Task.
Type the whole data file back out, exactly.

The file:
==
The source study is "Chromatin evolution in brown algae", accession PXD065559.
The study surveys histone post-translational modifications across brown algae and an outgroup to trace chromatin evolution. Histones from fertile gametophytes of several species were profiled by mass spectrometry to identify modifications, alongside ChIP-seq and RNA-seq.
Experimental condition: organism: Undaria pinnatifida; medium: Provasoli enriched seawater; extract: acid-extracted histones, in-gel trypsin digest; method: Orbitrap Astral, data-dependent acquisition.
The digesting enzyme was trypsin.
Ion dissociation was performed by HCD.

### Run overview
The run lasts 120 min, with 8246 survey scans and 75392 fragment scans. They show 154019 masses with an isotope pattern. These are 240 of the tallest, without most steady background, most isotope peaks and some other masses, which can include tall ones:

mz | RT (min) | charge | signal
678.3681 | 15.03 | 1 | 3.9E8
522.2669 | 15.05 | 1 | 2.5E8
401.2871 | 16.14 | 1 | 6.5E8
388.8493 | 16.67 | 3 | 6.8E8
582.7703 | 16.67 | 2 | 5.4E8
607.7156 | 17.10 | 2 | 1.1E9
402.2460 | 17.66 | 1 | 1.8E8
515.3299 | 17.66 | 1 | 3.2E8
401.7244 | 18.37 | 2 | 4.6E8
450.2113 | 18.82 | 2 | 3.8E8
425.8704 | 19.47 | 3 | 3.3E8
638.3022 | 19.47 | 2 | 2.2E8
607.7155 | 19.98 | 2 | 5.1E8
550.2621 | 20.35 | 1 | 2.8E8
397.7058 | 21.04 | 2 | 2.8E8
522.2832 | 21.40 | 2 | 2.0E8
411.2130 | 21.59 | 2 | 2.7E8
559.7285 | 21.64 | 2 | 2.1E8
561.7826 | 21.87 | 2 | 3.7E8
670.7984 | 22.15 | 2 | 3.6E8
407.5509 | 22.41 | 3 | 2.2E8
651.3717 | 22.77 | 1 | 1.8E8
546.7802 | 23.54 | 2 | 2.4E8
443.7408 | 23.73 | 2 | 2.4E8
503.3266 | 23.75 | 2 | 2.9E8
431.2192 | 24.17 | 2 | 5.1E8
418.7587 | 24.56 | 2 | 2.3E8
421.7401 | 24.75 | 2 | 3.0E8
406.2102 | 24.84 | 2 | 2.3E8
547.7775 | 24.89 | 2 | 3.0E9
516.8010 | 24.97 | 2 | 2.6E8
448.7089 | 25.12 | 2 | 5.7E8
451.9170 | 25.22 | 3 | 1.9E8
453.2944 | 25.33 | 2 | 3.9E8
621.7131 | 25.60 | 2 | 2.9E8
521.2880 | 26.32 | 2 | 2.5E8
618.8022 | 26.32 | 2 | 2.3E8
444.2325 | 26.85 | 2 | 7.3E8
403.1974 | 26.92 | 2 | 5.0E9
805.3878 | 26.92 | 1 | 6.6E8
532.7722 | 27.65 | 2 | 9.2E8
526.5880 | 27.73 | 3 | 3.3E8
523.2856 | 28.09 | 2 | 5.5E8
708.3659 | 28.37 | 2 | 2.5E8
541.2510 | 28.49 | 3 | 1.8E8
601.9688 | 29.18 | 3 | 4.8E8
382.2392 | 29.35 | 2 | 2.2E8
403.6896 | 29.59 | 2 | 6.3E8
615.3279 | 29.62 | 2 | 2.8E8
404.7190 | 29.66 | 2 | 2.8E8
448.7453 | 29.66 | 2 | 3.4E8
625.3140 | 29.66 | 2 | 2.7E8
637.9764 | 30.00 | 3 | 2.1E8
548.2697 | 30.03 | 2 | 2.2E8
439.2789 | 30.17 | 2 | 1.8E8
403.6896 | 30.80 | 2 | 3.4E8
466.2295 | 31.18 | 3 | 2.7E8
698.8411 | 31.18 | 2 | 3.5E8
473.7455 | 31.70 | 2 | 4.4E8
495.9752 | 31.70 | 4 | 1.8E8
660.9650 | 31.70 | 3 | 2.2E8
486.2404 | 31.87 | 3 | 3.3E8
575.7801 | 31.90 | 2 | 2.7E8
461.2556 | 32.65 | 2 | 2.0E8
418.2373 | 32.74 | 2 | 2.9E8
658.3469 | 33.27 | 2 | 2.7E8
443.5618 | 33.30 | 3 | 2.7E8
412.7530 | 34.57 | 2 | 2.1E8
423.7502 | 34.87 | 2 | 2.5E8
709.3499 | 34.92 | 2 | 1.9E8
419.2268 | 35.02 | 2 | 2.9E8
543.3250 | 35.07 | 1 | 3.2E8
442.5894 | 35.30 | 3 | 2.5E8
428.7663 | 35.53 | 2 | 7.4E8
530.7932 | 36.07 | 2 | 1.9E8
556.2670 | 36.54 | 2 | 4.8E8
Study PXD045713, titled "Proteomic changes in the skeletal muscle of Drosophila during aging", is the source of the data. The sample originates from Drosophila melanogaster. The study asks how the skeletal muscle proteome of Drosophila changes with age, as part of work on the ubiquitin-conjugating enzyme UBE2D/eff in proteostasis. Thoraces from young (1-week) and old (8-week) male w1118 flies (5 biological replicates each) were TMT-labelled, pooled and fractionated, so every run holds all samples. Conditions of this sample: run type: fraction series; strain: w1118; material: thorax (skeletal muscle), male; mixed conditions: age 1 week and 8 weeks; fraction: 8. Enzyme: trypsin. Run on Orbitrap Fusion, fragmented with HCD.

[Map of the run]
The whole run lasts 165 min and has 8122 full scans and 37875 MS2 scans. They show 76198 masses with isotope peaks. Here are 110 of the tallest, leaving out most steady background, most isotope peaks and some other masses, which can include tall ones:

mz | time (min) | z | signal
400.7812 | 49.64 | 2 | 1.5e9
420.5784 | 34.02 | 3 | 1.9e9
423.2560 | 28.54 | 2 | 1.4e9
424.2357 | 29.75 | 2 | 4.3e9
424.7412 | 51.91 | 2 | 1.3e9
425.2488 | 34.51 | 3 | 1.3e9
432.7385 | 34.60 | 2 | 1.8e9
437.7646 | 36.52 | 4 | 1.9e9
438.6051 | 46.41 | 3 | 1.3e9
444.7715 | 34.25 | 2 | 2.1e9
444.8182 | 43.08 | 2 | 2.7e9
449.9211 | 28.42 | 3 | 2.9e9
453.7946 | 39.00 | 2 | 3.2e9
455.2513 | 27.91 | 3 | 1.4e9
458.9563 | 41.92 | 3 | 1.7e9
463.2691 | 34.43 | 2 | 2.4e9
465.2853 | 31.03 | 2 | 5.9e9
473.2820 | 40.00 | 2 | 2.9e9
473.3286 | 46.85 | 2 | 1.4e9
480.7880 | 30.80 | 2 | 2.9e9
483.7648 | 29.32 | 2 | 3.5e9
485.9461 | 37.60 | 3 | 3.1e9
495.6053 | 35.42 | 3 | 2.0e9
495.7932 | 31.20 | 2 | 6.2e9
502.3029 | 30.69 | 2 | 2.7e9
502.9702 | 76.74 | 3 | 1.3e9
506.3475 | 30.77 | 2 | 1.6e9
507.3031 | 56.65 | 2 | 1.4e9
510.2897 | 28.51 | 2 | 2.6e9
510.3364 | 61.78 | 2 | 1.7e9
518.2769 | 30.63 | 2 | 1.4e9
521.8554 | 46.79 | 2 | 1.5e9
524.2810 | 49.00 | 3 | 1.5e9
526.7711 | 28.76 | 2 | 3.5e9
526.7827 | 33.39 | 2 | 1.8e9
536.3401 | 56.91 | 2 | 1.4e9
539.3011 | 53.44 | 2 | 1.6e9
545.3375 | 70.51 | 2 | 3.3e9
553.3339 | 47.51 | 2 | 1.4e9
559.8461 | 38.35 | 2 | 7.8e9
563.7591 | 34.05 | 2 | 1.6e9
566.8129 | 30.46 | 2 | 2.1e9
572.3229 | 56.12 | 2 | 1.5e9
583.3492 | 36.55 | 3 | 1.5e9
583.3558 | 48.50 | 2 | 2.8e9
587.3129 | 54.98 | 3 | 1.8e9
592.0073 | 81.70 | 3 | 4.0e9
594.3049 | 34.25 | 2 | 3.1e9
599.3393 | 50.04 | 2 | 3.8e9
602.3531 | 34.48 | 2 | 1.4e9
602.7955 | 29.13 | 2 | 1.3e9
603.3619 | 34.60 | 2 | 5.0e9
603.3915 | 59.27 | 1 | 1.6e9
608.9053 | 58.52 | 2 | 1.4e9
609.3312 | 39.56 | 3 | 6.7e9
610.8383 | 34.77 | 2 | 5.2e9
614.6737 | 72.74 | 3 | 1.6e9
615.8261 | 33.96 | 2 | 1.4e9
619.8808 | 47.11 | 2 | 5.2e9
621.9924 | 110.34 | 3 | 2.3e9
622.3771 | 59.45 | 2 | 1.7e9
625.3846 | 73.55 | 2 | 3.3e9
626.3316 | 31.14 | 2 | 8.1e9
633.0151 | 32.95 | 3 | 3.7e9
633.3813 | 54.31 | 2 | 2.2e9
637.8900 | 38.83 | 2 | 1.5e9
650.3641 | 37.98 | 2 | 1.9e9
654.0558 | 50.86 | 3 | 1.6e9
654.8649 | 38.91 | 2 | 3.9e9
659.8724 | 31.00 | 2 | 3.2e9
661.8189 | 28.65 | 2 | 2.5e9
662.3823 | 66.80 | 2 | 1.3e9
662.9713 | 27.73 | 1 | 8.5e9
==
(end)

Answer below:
The source study is "Chromatin evolution in brown algae", accession PXD065559.
The study surveys histone post-translational modifications across brown algae and an outgroup to trace chromatin evolution. Histones from fertile gametophytes of several species were profiled by mass spectrometry to identify modifications, alongside ChIP-seq and RNA-seq.
Experimental condition: organism: Undaria pinnatifida; medium: Provasoli enriched seawater; extract: acid-extracted histones, in-gel trypsin digest; method: Orbitrap Astral, data-dependent acquisition.
The digesting enzyme was trypsin.
Ion dissociation was performed by HCD.

### Run overview
The run lasts 120 min, with 8246 survey scans and 75392 fragment scans. They show 154019 masses with an isotope pattern. These are 240 of the tallest, without most steady background, most isotope peaks and some other masses, which can include tall ones:

mz | RT (min) | charge | signal
678.3681 | 15.03 | 1 | 3.9E8
522.2669 | 15.05 | 1 | 2.5E8
401.2871 | 16.14 | 1 | 6.5E8
388.8493 | 16.67 | 3 | 6.8E8
582.7703 | 16.67 | 2 | 5.4E8
607.7156 | 17.10 | 2 | 1.1E9
402.2460 | 17.66 | 1 | 1.8E8
515.3299 | 17.66 | 1 | 3.2E8
401.7244 | 18.37 | 2 | 4.6E8
450.2113 | 18.82 | 2 | 3.8E8
425.8704 | 19.47 | 3 | 3.3E8
638.3022 | 19.47 | 2 | 2.2E8
607.7155 | 19.98 | 2 | 5.1E8
550.2621 | 20.35 | 1 | 2.8E8
397.7058 | 21.04 | 2 | 2.8E8
522.2832 | 21.40 | 2 | 2.0E8
411.2130 | 21.59 | 2 | 2.7E8
559.7285 | 21.64 | 2 | 2.1E8
561.7826 | 21.87 | 2 | 3.7E8
670.7984 | 22.15 | 2 | 3.6E8
407.5509 | 22.41 | 3 | 2.2E8
651.3717 | 22.77 | 1 | 1.8E8
546.7802 | 23.54 | 2 | 2.4E8
443.7408 | 23.73 | 2 | 2.4E8
503.3266 | 23.75 | 2 | 2.9E8
431.2192 | 24.17 | 2 | 5.1E8
418.7587 | 24.56 | 2 | 2.3E8
421.7401 | 24.75 | 2 | 3.0E8
406.2102 | 24.84 | 2 | 2.3E8
547.7775 | 24.89 | 2 | 3.0E9
516.8010 | 24.97 | 2 | 2.6E8
448.7089 | 25.12 | 2 | 5.7E8
451.9170 | 25.22 | 3 | 1.9E8
453.2944 | 25.33 | 2 | 3.9E8
621.7131 | 25.60 | 2 | 2.9E8
521.2880 | 26.32 | 2 | 2.5E8
618.8022 | 26.32 | 2 | 2.3E8
444.2325 | 26.85 | 2 | 7.3E8
403.1974 | 26.92 | 2 | 5.0E9
805.3878 | 26.92 | 1 | 6.6E8
532.7722 | 27.65 | 2 | 9.2E8
526.5880 | 27.73 | 3 | 3.3E8
523.2856 | 28.09 | 2 | 5.5E8
708.3659 | 28.37 | 2 | 2.5E8
541.2510 | 28.49 | 3 | 1.8E8
601.9688 | 29.18 | 3 | 4.8E8
382.2392 | 29.35 | 2 | 2.2E8
403.6896 | 29.59 | 2 | 6.3E8
615.3279 | 29.62 | 2 | 2.8E8
404.7190 | 29.66 | 2 | 2.8E8
448.7453 | 29.66 | 2 | 3.4E8
625.3140 | 29.66 | 2 | 2.7E8
637.9764 | 30.00 | 3 | 2.1E8
548.2697 | 30.03 | 2 | 2.2E8
439.2789 | 30.17 | 2 | 1.8E8
403.6896 | 30.80 | 2 | 3.4E8
466.2295 | 31.18 | 3 | 2.7E8
698.8411 | 31.18 | 2 | 3.5E8
473.7455 | 31.70 | 2 | 4.4E8
495.9752 | 31.70 | 4 | 1.8E8
660.9650 | 31.70 | 3 | 2.2E8
486.2404 | 31.87 | 3 | 3.3E8
575.7801 | 31.90 | 2 | 2.7E8
461.2556 | 32.65 | 2 | 2.0E8
418.2373 | 32.74 | 2 | 2.9E8
658.3469 | 33.27 | 2 | 2.7E8
443.5618 | 33.30 | 3 | 2.7E8
412.7530 | 34.57 | 2 | 2.1E8
423.7502 | 34.87 | 2 | 2.5E8
709.3499 | 34.92 | 2 | 1.9E8
419.2268 | 35.02 | 2 | 2.9E8
543.3250 | 35.07 | 1 | 3.2E8
442.5894 | 35.30 | 3 | 2.5E8
428.7663 | 35.53 | 2 | 7.4E8
530.7932 | 36.07 | 2 | 1.9E8
556.2670 | 36.54 | 2 | 4.8E8
Study PXD045713, titled "Proteomic changes in the skeletal muscle of Drosophila during aging", is the source of the data. The sample originates from Drosophila melanogaster. The study asks how the skeletal muscle proteome of Drosophila changes with age, as part of work on the ubiquitin-conjugating enzyme UBE2D/eff in proteostasis. Thoraces from young (1-week) and old (8-week) male w1118 flies (5 biological replicates each) were TMT-labelled, pooled and fractionated, so every run holds all samples. Conditions of this sample: run type: fraction series; strain: w1118; material: thorax (skeletal muscle), male; mixed conditions: age 1 week and 8 weeks; fraction: 8. Enzyme: trypsin. Run on Orbitrap Fusion, fragmented with HCD.

[Map of the run]
The whole run lasts 165 min and has 8122 full scans and 37875 MS2 scans. They show 76198 masses with isotope peaks. Here are 110 of the tallest, leaving out most steady background, most isotope peaks and some other masses, which can include tall ones:

mz | time (min) | z | signal
400.7812 | 49.64 | 2 | 1.5e9
420.5784 | 34.02 | 3 | 1.9e9
423.2560 | 28.54 | 2 | 1.4e9
424.2357 | 29.75 | 2 | 4.3e9
424.7412 | 51.91 | 2 | 1.3e9
425.2488 | 34.51 | 3 | 1.3e9
432.7385 | 34.60 | 2 | 1.8e9
437.7646 | 36.52 | 4 | 1.9e9
438.6051 | 46.41 | 3 | 1.3e9
444.7715 | 34.25 | 2 | 2.1e9
444.8182 | 43.08 | 2 | 2.7e9
449.9211 | 28.42 | 3 | 2.9e9
453.7946 | 39.00 | 2 | 3.2e9
455.2513 | 27.91 | 3 | 1.4e9
458.9563 | 41.92 | 3 | 1.7e9
463.2691 | 34.43 | 2 | 2.4e9
465.2853 | 31.03 | 2 | 5.9e9
473.2820 | 40.00 | 2 | 2.9e9
473.3286 | 46.85 | 2 | 1.4e9
480.7880 | 30.80 | 2 | 2.9e9
483.7648 | 29.32 | 2 | 3.5e9
485.9461 | 37.60 | 3 | 3.1e9
495.6053 | 35.42 | 3 | 2.0e9
495.7932 | 31.20 | 2 | 6.2e9
502.3029 | 30.69 | 2 | 2.7e9
502.9702 | 76.74 | 3 | 1.3e9
506.3475 | 30.77 | 2 | 1.6e9
507.3031 | 56.65 | 2 | 1.4e9
510.2897 | 28.51 | 2 | 2.6e9
510.3364 | 61.78 | 2 | 1.7e9
518.2769 | 30.63 | 2 | 1.4e9
521.8554 | 46.79 | 2 | 1.5e9
524.2810 | 49.00 | 3 | 1.5e9
526.7711 | 28.76 | 2 | 3.5e9
526.7827 | 33.39 | 2 | 1.8e9
536.3401 | 56.91 | 2 | 1.4e9
539.3011 | 53.44 | 2 | 1.6e9
545.3375 | 70.51 | 2 | 3.3e9
553.3339 | 47.51 | 2 | 1.4e9
559.8461 | 38.35 | 2 | 7.8e9
563.7591 | 34.05 | 2 | 1.6e9
566.8129 | 30.46 | 2 | 2.1e9
572.3229 | 56.12 | 2 | 1.5e9
583.3492 | 36.55 | 3 | 1.5e9
583.3558 | 48.50 | 2 | 2.8e9
587.3129 | 54.98 | 3 | 1.8e9
592.0073 | 81.70 | 3 | 4.0e9
594.3049 | 34.25 | 2 | 3.1e9
599.3393 | 50.04 | 2 | 3.8e9
602.3531 | 34.48 | 2 | 1.4e9
602.7955 | 29.13 | 2 | 1.3e9
603.3619 | 34.60 | 2 | 5.0e9
603.3915 | 59.27 | 1 | 1.6e9
608.9053 | 58.52 | 2 | 1.4e9
609.3312 | 39.56 | 3 | 6.7e9
610.8383 | 34.77 | 2 | 5.2e9
614.6737 | 72.74 | 3 | 1.6e9
615.8261 | 33.96 | 2 | 1.4e9
619.8808 | 47.11 | 2 | 5.2e9
621.9924 | 110.34 | 3 | 2.3e9
622.3771 | 59.45 | 2 | 1.7e9
625.3846 | 73.55 | 2 | 3.3e9
626.3316 | 31.14 | 2 | 8.1e9
633.0151 | 32.95 | 3 | 3.7e9
633.3813 | 54.31 | 2 | 2.2e9
637.8900 | 38.83 | 2 | 1.5e9
650.3641 | 37.98 | 2 | 1.9e9
654.0558 | 50.86 | 3 | 1.6e9
654.8649 | 38.91 | 2 | 3.9e9
659.8724 | 31.00 | 2 | 3.2e9
661.8189 | 28.65 | 2 | 2.5e9
662.3823 | 66.80 | 2 | 1.3e9
662.9713 | 27.73 | 1 | 8.5e9